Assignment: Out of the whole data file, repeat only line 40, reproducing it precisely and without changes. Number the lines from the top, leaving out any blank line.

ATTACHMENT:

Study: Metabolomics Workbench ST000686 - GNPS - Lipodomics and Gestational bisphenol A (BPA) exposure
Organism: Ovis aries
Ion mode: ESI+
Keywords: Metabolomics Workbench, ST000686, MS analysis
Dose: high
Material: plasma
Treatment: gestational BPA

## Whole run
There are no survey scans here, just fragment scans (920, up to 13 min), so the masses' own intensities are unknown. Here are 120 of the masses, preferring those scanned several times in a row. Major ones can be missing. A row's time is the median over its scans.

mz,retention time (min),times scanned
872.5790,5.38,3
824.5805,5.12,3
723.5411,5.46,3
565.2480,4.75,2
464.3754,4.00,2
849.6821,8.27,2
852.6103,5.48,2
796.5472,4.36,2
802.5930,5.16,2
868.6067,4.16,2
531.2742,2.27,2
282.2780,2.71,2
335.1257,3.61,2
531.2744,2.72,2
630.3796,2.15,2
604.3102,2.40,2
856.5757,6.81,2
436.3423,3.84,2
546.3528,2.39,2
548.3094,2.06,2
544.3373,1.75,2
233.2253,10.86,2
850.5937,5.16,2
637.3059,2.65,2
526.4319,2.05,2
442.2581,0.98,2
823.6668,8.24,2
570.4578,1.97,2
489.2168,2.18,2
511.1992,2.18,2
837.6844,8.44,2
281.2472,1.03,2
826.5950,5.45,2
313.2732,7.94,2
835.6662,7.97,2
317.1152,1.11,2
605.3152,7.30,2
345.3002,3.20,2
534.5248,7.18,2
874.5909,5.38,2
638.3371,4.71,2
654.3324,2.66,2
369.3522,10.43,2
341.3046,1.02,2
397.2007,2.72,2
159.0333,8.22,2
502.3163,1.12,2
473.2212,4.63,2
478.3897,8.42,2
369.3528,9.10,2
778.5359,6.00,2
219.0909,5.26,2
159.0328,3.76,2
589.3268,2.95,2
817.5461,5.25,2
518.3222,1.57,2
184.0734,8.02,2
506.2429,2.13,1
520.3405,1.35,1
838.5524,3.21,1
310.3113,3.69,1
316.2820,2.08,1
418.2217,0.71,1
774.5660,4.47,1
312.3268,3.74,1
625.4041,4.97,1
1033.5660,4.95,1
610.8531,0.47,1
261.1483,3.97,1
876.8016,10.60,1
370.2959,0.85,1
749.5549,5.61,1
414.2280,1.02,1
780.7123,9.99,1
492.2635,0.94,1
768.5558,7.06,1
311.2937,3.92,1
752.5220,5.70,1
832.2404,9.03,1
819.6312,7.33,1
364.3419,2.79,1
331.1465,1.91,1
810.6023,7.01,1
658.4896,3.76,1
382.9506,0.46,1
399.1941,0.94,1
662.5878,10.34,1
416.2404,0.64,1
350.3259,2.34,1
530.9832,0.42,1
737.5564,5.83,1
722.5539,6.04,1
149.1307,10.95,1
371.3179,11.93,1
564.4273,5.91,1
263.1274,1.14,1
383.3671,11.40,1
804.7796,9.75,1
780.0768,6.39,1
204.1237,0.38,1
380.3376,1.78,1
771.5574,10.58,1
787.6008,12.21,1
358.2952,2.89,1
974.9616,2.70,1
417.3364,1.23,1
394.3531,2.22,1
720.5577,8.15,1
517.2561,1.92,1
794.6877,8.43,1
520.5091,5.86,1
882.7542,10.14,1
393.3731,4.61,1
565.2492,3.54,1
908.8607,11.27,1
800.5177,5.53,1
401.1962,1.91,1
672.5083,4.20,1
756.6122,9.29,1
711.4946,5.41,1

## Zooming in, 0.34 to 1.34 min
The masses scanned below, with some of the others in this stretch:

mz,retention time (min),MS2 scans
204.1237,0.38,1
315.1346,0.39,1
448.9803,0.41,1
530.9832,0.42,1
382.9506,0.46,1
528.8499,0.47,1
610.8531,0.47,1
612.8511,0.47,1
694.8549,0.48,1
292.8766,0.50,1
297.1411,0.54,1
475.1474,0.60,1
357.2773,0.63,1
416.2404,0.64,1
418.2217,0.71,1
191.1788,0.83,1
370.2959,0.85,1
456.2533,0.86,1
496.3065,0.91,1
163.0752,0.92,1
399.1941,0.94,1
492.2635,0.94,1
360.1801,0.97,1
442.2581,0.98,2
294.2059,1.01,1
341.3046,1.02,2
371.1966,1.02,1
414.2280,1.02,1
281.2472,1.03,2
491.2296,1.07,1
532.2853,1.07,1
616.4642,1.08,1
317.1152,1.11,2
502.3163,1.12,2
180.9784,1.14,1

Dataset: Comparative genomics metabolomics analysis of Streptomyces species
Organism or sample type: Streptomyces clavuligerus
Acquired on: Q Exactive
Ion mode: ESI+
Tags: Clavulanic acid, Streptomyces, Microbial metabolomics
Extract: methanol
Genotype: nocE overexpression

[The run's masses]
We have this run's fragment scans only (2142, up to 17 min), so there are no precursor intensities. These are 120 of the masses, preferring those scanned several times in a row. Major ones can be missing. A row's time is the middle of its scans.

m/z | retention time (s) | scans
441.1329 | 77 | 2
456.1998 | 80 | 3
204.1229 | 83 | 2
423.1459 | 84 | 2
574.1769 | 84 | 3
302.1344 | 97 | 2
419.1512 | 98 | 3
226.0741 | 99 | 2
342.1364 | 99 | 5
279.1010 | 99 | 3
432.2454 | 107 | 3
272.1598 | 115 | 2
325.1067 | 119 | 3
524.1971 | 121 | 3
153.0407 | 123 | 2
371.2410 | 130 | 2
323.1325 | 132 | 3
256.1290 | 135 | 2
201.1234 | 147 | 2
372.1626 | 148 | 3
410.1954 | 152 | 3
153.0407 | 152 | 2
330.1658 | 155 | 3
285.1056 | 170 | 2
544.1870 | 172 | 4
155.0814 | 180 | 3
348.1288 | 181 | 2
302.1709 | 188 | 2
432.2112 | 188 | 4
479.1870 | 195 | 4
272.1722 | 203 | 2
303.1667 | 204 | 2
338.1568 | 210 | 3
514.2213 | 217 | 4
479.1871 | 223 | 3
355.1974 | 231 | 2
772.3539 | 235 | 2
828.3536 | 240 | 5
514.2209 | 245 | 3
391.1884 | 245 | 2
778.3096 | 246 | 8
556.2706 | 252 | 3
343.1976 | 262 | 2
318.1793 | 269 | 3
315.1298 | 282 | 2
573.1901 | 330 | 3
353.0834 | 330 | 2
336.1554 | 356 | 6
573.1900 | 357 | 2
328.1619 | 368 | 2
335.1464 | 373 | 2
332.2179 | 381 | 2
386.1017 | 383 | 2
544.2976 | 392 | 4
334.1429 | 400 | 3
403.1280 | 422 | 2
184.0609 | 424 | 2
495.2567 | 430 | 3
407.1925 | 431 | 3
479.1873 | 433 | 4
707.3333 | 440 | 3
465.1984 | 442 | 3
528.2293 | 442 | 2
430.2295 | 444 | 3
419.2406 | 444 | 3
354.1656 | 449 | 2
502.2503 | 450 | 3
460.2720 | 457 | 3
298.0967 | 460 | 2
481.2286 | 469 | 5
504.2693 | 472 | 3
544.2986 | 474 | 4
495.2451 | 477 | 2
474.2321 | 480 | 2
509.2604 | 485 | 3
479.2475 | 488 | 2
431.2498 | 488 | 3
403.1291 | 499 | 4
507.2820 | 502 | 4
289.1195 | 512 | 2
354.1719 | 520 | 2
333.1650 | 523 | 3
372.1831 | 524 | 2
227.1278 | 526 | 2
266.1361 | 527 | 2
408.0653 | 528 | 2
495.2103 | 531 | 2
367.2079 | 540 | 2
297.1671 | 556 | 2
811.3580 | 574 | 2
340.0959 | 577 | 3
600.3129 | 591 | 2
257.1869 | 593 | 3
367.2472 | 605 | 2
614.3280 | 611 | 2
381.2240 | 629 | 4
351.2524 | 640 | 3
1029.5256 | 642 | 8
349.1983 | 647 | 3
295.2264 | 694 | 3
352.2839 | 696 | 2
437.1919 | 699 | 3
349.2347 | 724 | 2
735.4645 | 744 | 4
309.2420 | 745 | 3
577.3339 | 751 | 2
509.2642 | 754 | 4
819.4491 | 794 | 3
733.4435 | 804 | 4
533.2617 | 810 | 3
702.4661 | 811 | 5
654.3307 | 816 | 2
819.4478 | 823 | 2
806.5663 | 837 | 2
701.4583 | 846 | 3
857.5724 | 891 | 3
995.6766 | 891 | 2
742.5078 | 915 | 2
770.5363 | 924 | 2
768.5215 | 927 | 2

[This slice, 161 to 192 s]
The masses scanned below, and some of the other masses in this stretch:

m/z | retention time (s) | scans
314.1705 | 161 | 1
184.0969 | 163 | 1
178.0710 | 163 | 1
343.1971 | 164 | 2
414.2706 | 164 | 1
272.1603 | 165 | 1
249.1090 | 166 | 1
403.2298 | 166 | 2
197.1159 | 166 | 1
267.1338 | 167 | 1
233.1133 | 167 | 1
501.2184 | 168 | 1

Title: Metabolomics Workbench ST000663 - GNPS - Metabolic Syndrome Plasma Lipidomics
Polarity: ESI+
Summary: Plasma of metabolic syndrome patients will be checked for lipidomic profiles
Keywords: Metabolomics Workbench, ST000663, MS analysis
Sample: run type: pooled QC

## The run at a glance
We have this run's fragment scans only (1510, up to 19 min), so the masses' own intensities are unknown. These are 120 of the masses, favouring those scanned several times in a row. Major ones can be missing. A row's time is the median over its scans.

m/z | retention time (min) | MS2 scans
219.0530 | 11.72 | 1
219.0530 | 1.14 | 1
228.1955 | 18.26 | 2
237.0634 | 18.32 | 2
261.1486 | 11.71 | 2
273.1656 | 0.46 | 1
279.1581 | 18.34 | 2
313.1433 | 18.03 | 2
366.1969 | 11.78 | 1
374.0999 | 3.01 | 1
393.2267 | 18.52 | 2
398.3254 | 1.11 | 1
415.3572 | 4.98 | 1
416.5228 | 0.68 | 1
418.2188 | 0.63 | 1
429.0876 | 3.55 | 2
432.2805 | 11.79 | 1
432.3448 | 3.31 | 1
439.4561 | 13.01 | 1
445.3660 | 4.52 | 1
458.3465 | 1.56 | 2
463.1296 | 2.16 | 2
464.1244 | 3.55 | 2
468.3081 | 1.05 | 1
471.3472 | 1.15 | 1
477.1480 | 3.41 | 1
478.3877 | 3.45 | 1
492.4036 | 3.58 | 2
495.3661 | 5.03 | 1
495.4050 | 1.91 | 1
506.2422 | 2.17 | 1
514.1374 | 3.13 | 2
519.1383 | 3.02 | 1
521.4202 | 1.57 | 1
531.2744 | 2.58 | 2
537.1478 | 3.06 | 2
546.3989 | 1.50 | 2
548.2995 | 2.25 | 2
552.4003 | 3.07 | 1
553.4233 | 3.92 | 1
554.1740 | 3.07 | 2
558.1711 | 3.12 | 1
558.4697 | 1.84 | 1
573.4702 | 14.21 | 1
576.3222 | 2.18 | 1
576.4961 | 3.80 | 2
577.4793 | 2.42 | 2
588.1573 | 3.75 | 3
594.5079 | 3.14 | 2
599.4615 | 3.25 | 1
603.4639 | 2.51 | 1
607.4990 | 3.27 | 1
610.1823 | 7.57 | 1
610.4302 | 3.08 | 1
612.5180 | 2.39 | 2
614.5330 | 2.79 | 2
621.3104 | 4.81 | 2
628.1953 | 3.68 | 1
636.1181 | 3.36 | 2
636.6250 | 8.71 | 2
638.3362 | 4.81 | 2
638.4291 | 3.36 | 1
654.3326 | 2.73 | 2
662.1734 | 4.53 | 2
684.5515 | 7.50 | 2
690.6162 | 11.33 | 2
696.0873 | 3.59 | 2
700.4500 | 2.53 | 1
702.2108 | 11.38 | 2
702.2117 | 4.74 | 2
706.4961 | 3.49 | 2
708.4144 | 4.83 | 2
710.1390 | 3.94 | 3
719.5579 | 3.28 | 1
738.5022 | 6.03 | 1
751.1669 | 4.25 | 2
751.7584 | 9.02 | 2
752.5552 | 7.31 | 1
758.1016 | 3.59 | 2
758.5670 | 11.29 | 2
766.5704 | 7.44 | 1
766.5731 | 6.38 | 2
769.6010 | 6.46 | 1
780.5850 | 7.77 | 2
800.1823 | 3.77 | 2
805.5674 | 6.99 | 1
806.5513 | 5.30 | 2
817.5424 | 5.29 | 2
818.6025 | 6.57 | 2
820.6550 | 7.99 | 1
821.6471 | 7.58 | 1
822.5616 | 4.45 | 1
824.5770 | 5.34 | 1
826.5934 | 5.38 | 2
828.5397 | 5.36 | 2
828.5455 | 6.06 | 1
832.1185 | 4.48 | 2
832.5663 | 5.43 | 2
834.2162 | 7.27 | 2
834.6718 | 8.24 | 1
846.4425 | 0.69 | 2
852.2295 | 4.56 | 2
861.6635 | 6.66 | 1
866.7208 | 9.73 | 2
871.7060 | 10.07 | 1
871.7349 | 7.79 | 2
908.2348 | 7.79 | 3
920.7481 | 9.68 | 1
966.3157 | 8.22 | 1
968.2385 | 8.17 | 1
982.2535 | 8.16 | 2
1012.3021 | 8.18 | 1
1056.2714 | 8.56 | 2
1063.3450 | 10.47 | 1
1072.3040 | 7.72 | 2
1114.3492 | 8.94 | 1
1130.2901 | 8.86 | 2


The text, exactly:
511.1992,2.18,2